Equenergy: Wellbeing Naturally


Name: Robyn Harris
Business: Equenergy: Wellbeing Naturally

Tell us about your business?
I work with people and animals, helping them to connect more fully with their own authentic nature, and with the Nature all around them, in order to create a life of greater balance, wellbeing and ‘flow’.

What motivated you to start your business?
I experienced food intolerances and stress related issues in the past (migraines, IBS & ME) and as the doctors were limited in how much they could help me I came to realise that I needed to find ways to help myself. My healing journey has led me to working with energy and learning from Nature, and also to realising that I am the best person to decide what makes me happy and what best supports my wellbeing.

Having found this for myself, I love sharing it with others, holding a space where they too can explore what makes their heart sing, and how to be true to their authentic selves, so that they can find healing and wellness.

What have been your greatest successes?
Qualifying in a range of modalities including Reiki with people and animals, EFT (emotional freedom techniques or ‘tapping’) and META-Health. It’s also been a huge joy to work with the amazing people and animals that I meet in my practice. It’s amazing to see them transform into happier, more relaxed individuals.

What has been your greatest challenge and how did you overcome it?
In terms of clients, my greatest challenge was a pony that I worked with a couple of years ago at a local rescue centre. She had decided that humans were not to be trusted and would teach other horses to be equally nervous and to avoid contact where possible. The staff believed that because of this, and her unpredictable temperament, they would never be able to find a home for her. I could see that there was a beautiful nature hidden underneath the fear and anxiety, so I focused on that and just allowed her to set the pace. I worked with her from a distance, allowing her to be the first one to approach, and when she did, it was a very magical and beautiful moment. Over the months her behaviour became more reliable and consistent and she was more settled and less stressed. It was a wonderful day when I heard that she had found a forever-home, and yet sad for me as it meant that she moved away. I learnt a lot from this little mare and she will always hold a special place in my heart.

Other challenges have been seeking to engage with people of a more traditional mindset – both professionals and potential clients – and helping them to see the full value of what I offer. Generally however the results speak for themselves.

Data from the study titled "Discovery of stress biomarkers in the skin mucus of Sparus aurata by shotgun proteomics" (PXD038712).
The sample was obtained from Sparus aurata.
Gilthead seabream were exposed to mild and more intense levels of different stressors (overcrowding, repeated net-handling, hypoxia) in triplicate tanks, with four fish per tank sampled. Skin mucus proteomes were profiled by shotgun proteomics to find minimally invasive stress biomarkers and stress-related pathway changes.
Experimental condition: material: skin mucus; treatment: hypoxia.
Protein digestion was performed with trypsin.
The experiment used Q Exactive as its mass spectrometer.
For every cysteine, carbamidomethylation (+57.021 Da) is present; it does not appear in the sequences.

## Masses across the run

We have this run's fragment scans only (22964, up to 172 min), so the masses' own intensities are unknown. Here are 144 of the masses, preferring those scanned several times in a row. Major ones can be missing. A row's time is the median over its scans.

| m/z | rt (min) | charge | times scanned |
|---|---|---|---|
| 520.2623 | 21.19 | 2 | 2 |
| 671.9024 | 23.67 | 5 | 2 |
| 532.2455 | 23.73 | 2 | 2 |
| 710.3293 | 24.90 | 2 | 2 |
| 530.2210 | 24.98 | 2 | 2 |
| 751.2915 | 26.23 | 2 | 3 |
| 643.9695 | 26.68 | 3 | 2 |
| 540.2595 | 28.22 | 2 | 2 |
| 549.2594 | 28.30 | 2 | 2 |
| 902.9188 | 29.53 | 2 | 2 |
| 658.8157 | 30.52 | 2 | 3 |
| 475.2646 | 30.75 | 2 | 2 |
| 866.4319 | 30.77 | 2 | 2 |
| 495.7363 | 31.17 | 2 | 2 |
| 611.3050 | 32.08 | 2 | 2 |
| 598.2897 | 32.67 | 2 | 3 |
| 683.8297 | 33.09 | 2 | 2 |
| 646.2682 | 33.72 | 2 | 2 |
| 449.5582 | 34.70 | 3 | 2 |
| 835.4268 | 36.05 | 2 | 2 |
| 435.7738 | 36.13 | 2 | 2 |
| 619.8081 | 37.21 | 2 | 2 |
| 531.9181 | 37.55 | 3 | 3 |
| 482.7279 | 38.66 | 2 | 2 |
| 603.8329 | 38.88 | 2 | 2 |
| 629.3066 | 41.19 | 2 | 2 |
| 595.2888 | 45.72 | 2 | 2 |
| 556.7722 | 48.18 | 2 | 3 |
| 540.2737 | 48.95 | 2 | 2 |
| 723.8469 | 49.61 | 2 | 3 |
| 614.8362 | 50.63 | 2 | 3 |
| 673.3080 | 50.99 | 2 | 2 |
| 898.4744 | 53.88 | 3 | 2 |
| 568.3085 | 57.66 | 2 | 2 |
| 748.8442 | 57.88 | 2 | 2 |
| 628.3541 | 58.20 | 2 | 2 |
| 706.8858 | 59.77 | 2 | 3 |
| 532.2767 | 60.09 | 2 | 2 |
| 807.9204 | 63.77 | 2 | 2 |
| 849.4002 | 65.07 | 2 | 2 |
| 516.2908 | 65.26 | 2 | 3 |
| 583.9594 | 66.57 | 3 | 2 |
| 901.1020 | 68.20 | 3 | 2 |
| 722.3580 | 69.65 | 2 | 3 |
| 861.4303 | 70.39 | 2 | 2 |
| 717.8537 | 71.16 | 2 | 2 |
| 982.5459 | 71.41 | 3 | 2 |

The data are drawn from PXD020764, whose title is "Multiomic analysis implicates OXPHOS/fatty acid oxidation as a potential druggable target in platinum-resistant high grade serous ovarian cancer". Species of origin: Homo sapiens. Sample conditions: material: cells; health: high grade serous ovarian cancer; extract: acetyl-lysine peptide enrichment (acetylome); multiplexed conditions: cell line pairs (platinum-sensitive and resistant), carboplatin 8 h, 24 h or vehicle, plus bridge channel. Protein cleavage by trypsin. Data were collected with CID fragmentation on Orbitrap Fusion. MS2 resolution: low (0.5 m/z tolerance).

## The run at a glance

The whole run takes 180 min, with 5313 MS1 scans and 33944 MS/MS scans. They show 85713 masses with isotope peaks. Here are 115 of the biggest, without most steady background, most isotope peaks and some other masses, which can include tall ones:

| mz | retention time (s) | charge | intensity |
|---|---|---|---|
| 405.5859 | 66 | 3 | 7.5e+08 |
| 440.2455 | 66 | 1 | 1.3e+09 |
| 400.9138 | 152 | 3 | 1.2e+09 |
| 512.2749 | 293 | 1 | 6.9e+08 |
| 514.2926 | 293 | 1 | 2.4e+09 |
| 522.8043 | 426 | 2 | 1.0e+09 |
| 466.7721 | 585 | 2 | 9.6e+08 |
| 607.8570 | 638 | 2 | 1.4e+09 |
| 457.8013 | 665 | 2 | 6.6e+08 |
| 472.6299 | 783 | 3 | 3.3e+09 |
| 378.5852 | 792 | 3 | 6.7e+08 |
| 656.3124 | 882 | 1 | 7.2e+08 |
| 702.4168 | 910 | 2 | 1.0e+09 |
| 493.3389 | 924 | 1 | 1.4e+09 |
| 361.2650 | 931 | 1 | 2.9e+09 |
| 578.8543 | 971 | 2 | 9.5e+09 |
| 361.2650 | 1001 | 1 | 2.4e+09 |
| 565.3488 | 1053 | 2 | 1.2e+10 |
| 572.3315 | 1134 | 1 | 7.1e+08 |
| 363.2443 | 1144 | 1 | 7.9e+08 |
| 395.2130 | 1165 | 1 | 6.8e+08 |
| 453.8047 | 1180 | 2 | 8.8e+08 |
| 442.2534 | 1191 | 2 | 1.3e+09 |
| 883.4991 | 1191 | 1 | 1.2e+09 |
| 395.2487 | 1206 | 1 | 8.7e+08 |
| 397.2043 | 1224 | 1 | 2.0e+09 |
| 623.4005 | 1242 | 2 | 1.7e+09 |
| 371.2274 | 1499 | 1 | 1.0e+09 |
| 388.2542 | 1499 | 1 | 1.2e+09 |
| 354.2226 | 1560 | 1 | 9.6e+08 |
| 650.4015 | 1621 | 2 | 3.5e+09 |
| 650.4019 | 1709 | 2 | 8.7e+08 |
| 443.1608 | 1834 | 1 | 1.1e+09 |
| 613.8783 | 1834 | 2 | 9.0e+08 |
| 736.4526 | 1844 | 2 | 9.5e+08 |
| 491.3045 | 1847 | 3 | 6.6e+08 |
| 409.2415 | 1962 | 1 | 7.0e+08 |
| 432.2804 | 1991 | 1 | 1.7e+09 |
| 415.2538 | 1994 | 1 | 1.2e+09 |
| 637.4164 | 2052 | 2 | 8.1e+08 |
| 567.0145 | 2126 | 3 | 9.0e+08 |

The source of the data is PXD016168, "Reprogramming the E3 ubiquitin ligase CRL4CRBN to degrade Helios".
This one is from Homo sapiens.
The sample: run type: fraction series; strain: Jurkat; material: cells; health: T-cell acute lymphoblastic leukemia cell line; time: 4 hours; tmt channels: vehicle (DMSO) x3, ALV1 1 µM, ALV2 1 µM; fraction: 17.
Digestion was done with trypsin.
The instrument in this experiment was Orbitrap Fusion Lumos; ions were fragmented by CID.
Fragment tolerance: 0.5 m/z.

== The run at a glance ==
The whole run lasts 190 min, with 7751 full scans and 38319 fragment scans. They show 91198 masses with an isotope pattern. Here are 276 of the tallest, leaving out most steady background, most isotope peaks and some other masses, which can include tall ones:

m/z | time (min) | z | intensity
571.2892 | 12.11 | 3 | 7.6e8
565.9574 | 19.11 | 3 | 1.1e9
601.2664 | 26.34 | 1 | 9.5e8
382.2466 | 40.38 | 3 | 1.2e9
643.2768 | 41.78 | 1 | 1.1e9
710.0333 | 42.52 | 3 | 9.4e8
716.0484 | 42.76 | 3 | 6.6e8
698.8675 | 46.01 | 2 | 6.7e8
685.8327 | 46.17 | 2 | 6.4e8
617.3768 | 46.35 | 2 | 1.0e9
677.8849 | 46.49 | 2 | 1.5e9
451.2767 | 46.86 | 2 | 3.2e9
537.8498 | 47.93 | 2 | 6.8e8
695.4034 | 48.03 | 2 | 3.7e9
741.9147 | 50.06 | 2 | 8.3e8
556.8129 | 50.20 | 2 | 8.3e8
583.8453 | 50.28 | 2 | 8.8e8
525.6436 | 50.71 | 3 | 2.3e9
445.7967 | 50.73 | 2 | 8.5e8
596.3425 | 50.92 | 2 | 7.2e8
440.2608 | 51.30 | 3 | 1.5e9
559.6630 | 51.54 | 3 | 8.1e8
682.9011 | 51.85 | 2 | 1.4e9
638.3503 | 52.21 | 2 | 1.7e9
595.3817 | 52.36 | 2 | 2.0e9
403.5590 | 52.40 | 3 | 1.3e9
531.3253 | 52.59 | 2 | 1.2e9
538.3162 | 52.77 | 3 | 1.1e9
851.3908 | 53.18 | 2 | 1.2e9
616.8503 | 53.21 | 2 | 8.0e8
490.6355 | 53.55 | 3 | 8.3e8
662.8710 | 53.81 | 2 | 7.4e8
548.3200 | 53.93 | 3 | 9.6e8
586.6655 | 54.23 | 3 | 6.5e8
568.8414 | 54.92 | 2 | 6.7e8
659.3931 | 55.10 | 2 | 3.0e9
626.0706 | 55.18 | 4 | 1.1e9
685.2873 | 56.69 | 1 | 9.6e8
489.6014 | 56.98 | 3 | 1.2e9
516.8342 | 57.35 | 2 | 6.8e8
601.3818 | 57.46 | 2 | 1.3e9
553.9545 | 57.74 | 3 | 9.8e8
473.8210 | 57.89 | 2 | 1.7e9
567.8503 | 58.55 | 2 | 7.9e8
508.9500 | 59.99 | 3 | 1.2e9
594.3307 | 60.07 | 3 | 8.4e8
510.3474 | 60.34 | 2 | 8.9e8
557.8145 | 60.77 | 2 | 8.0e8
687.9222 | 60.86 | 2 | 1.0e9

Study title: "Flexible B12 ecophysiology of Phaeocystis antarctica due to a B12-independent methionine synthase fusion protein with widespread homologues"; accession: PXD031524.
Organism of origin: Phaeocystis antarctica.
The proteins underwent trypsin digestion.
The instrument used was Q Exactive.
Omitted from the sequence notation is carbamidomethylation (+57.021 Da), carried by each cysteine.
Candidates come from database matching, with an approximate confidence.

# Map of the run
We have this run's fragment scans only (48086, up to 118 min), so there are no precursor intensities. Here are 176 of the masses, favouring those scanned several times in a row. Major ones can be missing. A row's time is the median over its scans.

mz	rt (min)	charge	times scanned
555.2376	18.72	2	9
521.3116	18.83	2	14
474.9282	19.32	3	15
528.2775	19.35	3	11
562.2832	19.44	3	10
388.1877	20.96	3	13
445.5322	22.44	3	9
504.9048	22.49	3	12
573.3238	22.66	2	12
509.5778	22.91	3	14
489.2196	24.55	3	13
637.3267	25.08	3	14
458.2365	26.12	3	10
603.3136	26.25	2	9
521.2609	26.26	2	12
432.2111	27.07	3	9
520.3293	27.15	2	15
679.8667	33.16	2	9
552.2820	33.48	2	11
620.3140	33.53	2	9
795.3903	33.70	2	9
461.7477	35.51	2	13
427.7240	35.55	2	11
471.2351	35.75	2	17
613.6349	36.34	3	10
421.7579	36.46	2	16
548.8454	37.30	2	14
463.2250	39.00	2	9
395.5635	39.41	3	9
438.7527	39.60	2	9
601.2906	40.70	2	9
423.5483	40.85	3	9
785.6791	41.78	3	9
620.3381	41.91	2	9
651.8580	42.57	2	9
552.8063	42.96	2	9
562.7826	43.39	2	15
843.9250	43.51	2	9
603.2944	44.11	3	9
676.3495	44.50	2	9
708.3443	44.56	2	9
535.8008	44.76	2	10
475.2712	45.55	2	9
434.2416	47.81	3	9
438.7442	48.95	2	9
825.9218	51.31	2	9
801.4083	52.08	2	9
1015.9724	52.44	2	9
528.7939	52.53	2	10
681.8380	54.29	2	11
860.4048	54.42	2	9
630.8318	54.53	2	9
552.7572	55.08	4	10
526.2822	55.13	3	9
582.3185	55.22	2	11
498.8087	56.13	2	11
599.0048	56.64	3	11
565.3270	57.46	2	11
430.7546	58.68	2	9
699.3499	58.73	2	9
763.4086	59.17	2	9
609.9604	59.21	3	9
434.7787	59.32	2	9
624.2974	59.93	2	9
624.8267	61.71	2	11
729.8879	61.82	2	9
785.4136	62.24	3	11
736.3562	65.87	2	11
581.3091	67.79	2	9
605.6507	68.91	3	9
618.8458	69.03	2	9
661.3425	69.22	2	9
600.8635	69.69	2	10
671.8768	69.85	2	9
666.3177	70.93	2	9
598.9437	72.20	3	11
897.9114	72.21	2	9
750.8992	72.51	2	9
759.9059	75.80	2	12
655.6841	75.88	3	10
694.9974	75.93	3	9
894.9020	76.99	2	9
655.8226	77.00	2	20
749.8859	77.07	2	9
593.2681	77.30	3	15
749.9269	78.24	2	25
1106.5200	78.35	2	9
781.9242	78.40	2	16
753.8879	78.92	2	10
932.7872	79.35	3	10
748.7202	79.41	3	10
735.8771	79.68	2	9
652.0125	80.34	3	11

What advice would you give to other small businesses and those thinking of taking the plunge and creating a start-up?
It is a process and can take longer than you expect, but each step brings new and valuable learning. Create a vision board and display it in a prominent place where you will see it often. Check in with this vision regularly to keep yourself on track. It can be easy to get overwhelmed by all the options and possibilities on offer so it’s good to refocus from time to time.

Network. Find like-minded people and spend time with them. This helps you to stay fresh and energised.

Hang in there. Don’t give up. If this really is your dream – if it excites you and makes your heart sing, if you have a need to share this with the world – then keep going. Remember your reasons for doing it and don’t let others put you off. Do your groundwork while also being brave enough to dream, and let those dreams inspire you. It’s a challenging balance!

How has technology (the Internet, Social Media, etc.) impacted how you conduct business?
I’ve found that I often connect with people through Facebook and Instagram. Pictures are great for my business and can show clearly what I offer. I also use Twitter, Google+ and LinkedIn, but less so. I blog every week too, and social media is a great way to share this and for people to get to know me and my work before even meeting me. I’ve also been approached to write for online magazines because of this. Also, the field in which I work can still tend to be very traditional meaning that some people have not yet embraced the perspective that I come from. For this reason it can be hard to connect with my clients face-to-face as they are often keeping a low profile in traditional horse yards. It can therefore be easier for me to connect with them through specific interest groups online.

I am also beginning to explore video which is obviously a great way to share information when meeting face to face is difficult due to distance or other reasons.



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